Alibaba is the largest and most dominant e‐commerce company in China, the fastest‐growing consumer economy in the world. A full 20% of all retail sales in China takes place on Alibaba’s platforms; to put that in perspective, Amazon, the largest e‐commerce company in the western hemisphere, accounts for 9% of all retail sales in the U.S. However, Alibaba’s business model is more akin to Google’s than Amazon’s: the company primarily earns its money from fees and commissions paid by merchants and advertisers who seek to sell and market products and services on their platforms. As such, Alibaba’s e‐commerce business operates with a very capital‐light business model and earns exceptional margins and returns on tangible capital that rival some of the very best businesses in the west.

Over the years, Alibaba has used the cash generated by its highly profitable e‐commerce business to build and foster a diverse array of businesses that have become the most dominant in their respective sectors. Chief among these is AliCloud, China’s largest cloud computing platform with over 40% market share, which will likely fare well under the Chinese government’s increased internet security regulation. AliCloud recently became profitable and continues to grow revenues at over 50% a year in a country where cloud adoption is still in its infancy.

Another business is Ant Financial, China’s largest consumer finance and fintech company, in which Alibaba has a one‐third stake. Ant’s planned IPO was halted by government authorities last fall but is still one of the most powerful and valuable fintech companies in the world. Ant owns the ubiquitous Chinese payment app Alipay, which has over a billion users and is the central platform from which the company offers a wide array of different financial services, including deposit‐ taking, consumer and small business lending, investment management and insurance.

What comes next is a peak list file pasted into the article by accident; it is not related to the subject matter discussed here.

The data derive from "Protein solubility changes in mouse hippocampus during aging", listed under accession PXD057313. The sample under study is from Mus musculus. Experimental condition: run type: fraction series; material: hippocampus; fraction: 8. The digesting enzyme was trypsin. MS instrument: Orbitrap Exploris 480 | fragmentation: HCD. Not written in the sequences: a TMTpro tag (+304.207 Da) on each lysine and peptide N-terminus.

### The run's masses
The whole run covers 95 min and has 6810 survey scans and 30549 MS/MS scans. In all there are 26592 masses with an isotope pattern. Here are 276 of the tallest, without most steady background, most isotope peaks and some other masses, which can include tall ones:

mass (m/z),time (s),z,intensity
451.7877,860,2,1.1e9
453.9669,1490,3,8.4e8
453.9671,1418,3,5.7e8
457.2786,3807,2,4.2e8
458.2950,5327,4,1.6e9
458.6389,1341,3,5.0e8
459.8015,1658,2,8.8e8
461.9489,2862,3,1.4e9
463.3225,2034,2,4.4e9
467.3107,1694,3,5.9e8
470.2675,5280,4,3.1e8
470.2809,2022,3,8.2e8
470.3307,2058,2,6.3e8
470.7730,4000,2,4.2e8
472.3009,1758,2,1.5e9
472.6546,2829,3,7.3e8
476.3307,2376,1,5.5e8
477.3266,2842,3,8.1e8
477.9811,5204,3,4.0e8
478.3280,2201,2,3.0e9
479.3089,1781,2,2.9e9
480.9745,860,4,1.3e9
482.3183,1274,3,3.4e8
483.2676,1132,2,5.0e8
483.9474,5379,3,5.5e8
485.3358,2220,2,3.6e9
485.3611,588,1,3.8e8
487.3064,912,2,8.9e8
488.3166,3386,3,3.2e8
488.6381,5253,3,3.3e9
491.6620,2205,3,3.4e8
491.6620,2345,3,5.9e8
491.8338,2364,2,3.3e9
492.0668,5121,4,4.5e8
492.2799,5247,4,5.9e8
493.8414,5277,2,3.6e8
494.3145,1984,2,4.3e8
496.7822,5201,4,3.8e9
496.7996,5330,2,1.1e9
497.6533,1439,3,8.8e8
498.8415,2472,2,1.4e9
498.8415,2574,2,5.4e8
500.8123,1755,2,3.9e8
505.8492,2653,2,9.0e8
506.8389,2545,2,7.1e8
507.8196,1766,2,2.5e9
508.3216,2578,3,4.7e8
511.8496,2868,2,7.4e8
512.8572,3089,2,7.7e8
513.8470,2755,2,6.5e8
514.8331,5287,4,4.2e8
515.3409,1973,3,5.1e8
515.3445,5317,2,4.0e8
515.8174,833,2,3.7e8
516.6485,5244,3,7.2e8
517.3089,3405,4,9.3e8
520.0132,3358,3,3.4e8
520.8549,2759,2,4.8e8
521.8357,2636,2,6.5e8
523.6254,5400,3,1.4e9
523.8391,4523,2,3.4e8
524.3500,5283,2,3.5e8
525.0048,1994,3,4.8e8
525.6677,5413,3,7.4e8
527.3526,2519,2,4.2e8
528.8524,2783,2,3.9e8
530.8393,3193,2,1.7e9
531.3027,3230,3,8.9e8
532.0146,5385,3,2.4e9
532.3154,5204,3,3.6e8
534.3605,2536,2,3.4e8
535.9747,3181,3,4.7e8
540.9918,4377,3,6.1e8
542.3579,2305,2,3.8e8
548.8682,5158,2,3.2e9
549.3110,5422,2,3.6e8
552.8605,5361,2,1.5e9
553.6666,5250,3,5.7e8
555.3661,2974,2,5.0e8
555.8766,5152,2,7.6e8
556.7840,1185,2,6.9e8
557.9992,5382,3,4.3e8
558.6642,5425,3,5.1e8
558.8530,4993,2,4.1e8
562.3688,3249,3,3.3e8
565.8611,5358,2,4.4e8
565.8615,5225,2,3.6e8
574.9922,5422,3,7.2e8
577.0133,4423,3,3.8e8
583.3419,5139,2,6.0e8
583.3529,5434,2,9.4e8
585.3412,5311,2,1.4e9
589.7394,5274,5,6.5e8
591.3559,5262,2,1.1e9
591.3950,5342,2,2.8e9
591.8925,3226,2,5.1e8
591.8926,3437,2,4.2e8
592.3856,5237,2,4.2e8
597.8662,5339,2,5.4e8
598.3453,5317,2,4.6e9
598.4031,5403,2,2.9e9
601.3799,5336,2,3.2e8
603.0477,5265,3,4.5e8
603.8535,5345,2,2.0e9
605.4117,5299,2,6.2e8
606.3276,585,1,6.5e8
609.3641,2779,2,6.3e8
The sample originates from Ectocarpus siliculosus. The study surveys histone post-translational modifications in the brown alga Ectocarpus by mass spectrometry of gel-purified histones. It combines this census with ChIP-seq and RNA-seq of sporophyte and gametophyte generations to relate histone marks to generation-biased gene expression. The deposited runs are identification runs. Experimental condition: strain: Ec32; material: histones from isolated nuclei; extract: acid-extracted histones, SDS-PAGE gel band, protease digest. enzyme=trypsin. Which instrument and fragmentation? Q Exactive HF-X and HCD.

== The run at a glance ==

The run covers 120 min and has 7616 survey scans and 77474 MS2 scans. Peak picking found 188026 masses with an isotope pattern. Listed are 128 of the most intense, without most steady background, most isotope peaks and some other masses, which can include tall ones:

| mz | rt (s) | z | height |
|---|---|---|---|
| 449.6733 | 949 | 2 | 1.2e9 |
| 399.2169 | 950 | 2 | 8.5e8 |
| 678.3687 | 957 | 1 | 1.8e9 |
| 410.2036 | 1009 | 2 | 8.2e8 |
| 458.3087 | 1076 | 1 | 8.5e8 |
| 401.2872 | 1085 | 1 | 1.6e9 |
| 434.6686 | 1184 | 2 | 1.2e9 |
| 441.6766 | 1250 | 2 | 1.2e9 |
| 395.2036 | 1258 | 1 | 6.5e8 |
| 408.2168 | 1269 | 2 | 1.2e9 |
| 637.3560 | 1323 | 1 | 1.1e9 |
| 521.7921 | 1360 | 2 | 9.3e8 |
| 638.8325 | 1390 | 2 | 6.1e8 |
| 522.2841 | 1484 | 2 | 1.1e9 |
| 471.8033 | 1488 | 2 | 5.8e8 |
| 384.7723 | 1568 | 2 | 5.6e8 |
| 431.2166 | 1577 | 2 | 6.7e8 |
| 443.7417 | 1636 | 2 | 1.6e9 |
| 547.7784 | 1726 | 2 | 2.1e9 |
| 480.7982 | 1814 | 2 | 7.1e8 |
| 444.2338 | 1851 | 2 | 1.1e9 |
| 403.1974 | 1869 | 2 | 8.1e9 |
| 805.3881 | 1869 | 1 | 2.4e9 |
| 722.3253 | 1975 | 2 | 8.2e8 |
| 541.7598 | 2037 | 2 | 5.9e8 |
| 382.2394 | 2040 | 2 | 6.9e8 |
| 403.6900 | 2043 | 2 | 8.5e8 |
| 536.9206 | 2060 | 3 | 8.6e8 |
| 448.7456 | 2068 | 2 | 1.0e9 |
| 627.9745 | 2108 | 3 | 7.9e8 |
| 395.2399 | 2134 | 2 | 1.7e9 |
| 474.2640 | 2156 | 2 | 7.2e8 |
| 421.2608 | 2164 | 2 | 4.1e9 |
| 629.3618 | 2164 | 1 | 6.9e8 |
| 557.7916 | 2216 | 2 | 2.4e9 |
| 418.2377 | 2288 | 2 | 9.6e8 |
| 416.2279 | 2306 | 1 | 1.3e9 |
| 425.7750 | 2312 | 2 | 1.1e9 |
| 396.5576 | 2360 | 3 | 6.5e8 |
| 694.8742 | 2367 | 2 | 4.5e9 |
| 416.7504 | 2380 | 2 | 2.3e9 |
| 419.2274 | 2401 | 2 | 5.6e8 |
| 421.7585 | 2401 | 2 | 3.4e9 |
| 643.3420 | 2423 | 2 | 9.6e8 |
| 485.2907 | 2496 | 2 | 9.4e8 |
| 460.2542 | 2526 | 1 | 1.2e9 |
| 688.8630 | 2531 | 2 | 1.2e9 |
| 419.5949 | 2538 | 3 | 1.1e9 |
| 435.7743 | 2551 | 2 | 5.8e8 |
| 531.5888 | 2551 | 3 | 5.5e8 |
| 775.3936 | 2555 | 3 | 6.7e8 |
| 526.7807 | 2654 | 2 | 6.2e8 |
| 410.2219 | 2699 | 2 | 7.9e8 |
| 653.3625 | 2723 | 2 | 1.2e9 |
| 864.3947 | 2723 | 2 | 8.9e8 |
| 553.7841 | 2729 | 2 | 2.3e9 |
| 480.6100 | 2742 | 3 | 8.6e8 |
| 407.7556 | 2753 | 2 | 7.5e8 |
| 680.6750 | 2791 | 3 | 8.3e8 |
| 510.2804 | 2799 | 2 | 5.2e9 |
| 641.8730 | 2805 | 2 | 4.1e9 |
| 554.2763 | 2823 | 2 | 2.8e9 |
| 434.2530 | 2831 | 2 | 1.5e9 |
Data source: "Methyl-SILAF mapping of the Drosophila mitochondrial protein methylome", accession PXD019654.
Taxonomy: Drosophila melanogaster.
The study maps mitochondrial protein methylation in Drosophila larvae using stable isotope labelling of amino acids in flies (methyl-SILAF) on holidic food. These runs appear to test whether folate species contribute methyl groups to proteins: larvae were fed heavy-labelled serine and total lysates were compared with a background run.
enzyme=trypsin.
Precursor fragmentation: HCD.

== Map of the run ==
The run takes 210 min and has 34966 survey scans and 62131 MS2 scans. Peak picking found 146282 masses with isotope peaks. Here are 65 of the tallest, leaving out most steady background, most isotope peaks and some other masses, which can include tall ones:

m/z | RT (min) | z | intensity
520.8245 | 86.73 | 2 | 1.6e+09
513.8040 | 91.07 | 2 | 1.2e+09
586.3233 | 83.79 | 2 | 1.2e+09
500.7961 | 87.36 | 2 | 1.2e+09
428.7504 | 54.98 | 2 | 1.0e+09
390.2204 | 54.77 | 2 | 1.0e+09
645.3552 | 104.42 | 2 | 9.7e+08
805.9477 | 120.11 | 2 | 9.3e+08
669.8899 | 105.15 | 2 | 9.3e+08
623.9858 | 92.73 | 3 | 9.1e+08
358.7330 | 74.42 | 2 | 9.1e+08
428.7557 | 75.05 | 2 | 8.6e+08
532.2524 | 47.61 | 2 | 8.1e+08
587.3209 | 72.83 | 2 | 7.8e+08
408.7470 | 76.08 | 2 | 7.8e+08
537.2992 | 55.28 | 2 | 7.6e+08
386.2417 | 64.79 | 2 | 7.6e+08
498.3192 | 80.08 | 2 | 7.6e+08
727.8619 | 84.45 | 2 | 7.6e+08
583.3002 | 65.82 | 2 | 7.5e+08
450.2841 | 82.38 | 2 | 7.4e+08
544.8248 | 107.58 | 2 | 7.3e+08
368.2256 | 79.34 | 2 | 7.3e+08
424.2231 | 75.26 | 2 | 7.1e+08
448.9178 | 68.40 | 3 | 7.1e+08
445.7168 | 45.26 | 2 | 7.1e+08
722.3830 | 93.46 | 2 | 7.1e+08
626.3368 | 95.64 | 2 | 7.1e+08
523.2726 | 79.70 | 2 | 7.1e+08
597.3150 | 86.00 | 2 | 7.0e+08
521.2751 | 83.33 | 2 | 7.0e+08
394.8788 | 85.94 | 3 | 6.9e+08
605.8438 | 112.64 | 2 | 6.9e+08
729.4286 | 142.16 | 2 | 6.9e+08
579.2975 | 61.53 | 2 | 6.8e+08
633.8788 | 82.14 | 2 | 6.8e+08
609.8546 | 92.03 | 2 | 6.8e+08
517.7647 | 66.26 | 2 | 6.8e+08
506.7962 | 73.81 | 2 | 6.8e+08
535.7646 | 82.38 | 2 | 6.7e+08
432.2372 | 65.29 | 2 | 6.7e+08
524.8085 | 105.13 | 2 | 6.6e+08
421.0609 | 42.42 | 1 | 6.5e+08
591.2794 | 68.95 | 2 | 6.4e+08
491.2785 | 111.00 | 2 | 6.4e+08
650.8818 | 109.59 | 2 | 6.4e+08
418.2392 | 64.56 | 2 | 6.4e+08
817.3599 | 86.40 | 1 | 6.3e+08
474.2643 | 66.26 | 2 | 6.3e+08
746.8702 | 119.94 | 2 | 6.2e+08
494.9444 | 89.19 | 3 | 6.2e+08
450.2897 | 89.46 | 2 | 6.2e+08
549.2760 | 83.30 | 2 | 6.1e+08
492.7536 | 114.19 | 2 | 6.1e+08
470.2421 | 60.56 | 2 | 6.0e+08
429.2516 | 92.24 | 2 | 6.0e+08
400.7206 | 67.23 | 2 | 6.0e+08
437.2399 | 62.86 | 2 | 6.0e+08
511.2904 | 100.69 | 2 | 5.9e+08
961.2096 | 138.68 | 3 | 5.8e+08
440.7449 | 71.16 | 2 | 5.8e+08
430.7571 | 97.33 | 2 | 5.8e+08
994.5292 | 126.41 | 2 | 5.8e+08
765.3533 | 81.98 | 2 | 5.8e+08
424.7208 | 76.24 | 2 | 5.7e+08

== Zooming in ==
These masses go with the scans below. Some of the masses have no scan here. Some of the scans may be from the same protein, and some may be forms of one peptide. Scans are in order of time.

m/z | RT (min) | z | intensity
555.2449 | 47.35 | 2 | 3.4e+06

Since its IPO in 2014, Alibaba has grown its revenues by nearly 10 times and increased pre‐tax earnings nearly five‐fold. Despite huge investment outlays this year, Alibaba is expected to earn a record US$9 per American Depositary Receipt (ADR), which translates to an earnings yield of 6% on its current market capitalization. Because of its low capital intensity, much of Alibaba’s earnings readily convert into free cash, adding to its burgeoning US$113 billion cash pile, which now accounts for more than a quarter of the company’s entire market capitalization.

If Alibaba continues to invest heavily in its market‐leading businesses even as China’s economy continues to expand, we expect it to continue to be one of the fastest‐growing and most profitable companies in the world. Meanwhile, the company’s stock currently trades at the lowest price‐to‐earnings multiple in its history and ranks nearly the cheapest compared to its competitors.


We have always believed that our ability and willingness to seek investment opportunities wherever they may be gives us an advantage over investors that narrowly focus on a specific region or industry. We have also long stated that our focus on business fundamentals and the long term rather than prevailing popular opinion in the short term enables us to think more rationally in a hyper‐stimulated market dominated by the pursuit of quick profit.

We believe that our approach and adherence to these investment principles have led to a strong track record of performance over the years. But this record has by no means travelled in a straight line. Many of you will remember times where speculation ruled and our style became deeply unpopular, and many of you will also recall periods of severe market panic that saw quick and jarring dips in the market value of your portfolio.

Remaining steadfast during such periods requires a strong degree of trust and belief from you in our approach and process. It is this trust and belief that ultimately enables us to think and act according to our investment principles. For this, we are highly grateful.

Thank you for your continued confidence and support.

The Evans Team